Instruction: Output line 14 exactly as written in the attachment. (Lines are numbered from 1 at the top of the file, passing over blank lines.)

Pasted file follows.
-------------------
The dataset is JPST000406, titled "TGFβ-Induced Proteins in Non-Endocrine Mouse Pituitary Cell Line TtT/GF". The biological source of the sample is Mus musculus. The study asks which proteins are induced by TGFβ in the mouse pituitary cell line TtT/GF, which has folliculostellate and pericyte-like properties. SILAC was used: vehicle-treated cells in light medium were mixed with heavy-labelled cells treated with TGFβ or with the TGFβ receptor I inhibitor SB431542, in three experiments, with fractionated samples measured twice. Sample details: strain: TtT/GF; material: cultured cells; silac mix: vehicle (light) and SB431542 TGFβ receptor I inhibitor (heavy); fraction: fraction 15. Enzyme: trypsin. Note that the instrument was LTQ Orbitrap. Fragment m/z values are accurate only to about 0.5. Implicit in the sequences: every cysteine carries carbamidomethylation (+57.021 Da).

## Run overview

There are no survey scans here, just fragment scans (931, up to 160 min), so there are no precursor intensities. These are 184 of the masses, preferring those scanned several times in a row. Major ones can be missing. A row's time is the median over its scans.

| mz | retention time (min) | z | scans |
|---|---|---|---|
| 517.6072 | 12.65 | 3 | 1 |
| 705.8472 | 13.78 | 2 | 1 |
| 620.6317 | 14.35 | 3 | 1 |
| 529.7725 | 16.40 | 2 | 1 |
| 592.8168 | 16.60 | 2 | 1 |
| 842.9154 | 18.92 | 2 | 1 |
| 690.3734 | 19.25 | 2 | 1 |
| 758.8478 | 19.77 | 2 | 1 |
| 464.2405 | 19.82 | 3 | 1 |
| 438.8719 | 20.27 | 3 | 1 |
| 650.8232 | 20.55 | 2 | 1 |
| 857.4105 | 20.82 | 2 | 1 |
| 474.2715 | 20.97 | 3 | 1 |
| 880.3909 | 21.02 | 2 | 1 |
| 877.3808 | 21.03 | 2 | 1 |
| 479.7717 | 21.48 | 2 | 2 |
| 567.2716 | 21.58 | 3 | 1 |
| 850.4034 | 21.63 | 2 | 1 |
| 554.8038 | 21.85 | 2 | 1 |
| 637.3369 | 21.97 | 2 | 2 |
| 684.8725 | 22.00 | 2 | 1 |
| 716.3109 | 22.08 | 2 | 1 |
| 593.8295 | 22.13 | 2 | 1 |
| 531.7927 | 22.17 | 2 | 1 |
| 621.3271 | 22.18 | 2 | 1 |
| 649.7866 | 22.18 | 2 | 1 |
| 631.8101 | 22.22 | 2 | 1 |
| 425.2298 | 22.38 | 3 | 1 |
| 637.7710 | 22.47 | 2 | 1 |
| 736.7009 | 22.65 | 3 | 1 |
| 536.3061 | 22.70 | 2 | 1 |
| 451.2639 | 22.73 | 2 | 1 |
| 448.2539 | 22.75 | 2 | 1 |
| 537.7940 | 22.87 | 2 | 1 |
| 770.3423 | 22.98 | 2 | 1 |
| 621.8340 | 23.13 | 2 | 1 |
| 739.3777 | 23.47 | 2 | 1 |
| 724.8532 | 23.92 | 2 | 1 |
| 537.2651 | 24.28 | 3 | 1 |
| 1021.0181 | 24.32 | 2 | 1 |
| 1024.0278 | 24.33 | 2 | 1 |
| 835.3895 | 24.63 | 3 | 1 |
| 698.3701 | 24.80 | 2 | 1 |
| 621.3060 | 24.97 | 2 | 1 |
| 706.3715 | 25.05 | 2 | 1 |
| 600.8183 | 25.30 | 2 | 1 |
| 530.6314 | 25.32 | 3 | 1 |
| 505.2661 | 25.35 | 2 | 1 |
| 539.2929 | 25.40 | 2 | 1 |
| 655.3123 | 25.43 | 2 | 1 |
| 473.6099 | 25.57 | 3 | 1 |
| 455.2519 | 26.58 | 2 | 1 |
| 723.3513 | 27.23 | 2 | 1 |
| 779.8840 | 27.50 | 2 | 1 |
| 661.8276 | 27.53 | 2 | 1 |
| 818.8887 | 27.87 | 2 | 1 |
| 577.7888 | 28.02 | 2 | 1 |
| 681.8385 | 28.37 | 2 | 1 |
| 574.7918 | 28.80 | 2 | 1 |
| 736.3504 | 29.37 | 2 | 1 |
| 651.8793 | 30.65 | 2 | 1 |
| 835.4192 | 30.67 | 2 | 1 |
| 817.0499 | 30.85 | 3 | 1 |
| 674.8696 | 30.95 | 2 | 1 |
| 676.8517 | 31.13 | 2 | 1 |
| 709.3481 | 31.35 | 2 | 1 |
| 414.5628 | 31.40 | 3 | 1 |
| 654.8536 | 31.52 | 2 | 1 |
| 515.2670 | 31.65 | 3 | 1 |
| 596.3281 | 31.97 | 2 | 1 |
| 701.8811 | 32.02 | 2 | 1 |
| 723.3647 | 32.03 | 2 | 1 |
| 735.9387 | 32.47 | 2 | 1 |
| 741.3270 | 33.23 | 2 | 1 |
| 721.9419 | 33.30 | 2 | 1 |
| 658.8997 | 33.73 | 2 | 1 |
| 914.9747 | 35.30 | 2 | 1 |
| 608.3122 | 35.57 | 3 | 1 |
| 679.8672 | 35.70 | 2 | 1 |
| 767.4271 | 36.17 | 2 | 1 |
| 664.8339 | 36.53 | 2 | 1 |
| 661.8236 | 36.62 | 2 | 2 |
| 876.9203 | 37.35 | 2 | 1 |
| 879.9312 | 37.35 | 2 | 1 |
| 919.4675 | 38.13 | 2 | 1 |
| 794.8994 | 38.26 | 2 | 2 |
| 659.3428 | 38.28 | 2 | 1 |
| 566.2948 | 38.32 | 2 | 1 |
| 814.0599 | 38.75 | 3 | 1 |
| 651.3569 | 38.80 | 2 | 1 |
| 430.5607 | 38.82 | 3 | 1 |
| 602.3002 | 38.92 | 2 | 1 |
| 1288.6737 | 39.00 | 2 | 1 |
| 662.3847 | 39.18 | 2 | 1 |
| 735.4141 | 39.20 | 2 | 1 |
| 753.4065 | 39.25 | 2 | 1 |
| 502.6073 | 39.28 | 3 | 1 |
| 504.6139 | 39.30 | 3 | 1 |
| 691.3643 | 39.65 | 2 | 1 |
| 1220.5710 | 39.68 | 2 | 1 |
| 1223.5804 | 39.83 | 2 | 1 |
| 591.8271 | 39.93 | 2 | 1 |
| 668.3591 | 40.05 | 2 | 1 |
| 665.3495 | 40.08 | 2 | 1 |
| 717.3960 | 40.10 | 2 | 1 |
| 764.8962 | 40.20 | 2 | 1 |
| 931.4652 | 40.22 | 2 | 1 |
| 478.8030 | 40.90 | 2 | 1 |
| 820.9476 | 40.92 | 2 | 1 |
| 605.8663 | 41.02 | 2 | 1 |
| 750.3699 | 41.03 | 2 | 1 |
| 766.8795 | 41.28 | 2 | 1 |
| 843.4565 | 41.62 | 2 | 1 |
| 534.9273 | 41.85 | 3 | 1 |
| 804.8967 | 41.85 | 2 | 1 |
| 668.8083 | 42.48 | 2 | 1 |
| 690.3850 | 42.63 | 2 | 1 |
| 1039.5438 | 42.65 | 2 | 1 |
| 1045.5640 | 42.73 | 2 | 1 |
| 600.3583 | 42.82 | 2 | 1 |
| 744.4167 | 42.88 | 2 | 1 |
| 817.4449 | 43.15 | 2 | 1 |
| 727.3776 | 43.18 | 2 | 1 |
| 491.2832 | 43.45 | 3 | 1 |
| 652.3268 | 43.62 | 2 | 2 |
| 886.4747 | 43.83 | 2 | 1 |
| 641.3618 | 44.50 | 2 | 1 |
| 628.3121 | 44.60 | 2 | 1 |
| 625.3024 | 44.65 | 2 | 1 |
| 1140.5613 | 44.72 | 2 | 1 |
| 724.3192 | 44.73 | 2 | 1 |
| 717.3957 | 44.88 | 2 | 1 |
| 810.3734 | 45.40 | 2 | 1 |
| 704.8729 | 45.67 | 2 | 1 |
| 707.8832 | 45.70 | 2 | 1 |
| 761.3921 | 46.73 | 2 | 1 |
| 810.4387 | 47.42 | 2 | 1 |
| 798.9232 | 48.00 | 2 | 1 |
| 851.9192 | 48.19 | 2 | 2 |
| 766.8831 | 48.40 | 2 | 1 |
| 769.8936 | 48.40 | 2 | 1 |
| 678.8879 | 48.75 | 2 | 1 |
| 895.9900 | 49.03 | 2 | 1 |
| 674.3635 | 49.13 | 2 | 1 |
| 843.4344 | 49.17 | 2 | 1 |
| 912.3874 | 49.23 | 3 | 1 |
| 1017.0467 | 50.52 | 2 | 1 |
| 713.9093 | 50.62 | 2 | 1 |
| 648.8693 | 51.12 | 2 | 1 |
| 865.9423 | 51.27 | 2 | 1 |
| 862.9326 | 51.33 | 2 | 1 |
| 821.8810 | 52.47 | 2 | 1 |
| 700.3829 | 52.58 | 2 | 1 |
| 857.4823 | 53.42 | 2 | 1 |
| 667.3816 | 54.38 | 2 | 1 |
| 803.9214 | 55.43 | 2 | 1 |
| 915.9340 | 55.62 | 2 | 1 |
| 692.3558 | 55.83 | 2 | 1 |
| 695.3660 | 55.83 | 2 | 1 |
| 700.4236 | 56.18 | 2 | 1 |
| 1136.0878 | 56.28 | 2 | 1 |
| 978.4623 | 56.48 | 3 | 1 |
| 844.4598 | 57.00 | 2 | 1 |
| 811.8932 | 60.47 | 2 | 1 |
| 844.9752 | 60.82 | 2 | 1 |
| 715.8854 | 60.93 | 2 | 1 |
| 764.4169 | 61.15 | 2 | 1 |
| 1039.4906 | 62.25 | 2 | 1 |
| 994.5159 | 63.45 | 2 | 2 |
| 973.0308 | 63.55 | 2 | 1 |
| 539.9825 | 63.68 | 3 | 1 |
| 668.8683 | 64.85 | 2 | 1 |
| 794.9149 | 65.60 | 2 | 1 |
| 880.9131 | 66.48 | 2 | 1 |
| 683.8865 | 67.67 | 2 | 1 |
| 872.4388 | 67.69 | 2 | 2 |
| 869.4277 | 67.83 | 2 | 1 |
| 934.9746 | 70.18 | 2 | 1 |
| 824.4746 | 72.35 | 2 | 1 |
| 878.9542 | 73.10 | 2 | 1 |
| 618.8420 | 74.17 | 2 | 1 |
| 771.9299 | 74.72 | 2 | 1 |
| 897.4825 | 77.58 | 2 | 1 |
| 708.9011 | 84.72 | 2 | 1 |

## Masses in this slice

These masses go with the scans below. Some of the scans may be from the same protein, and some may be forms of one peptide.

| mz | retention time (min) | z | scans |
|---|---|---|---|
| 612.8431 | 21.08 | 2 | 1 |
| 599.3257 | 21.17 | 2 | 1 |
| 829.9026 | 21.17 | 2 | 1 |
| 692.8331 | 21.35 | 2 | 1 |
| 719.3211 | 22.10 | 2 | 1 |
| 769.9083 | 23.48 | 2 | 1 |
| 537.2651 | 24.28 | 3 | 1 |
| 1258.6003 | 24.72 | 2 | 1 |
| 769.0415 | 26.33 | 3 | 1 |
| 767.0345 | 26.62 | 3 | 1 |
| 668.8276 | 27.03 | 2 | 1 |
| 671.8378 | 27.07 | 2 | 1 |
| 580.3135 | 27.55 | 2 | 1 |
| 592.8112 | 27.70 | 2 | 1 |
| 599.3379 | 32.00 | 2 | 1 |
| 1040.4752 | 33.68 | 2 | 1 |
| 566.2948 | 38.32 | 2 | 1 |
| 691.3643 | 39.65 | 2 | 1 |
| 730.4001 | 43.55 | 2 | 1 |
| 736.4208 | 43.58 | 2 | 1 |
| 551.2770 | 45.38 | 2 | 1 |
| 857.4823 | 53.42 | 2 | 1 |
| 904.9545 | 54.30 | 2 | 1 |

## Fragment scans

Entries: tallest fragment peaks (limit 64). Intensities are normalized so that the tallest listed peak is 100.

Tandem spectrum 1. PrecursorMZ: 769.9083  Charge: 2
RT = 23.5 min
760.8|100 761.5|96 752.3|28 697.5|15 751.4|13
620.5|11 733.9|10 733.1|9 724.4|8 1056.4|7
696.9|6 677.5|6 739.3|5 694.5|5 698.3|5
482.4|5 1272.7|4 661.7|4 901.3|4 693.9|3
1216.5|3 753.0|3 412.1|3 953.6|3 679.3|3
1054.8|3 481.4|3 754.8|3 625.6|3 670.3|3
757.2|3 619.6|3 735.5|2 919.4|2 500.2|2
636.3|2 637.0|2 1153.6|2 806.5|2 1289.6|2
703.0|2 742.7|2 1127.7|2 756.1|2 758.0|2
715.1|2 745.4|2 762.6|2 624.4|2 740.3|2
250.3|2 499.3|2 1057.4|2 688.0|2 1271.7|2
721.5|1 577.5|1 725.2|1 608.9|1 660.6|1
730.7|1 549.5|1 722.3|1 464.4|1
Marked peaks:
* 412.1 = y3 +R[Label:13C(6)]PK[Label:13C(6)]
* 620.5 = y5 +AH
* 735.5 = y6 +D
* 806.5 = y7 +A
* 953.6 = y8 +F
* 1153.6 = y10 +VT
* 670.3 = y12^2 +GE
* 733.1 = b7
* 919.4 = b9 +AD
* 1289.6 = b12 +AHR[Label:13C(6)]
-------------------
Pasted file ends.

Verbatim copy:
| 464.2405 | 19.82 | 3 | 1 |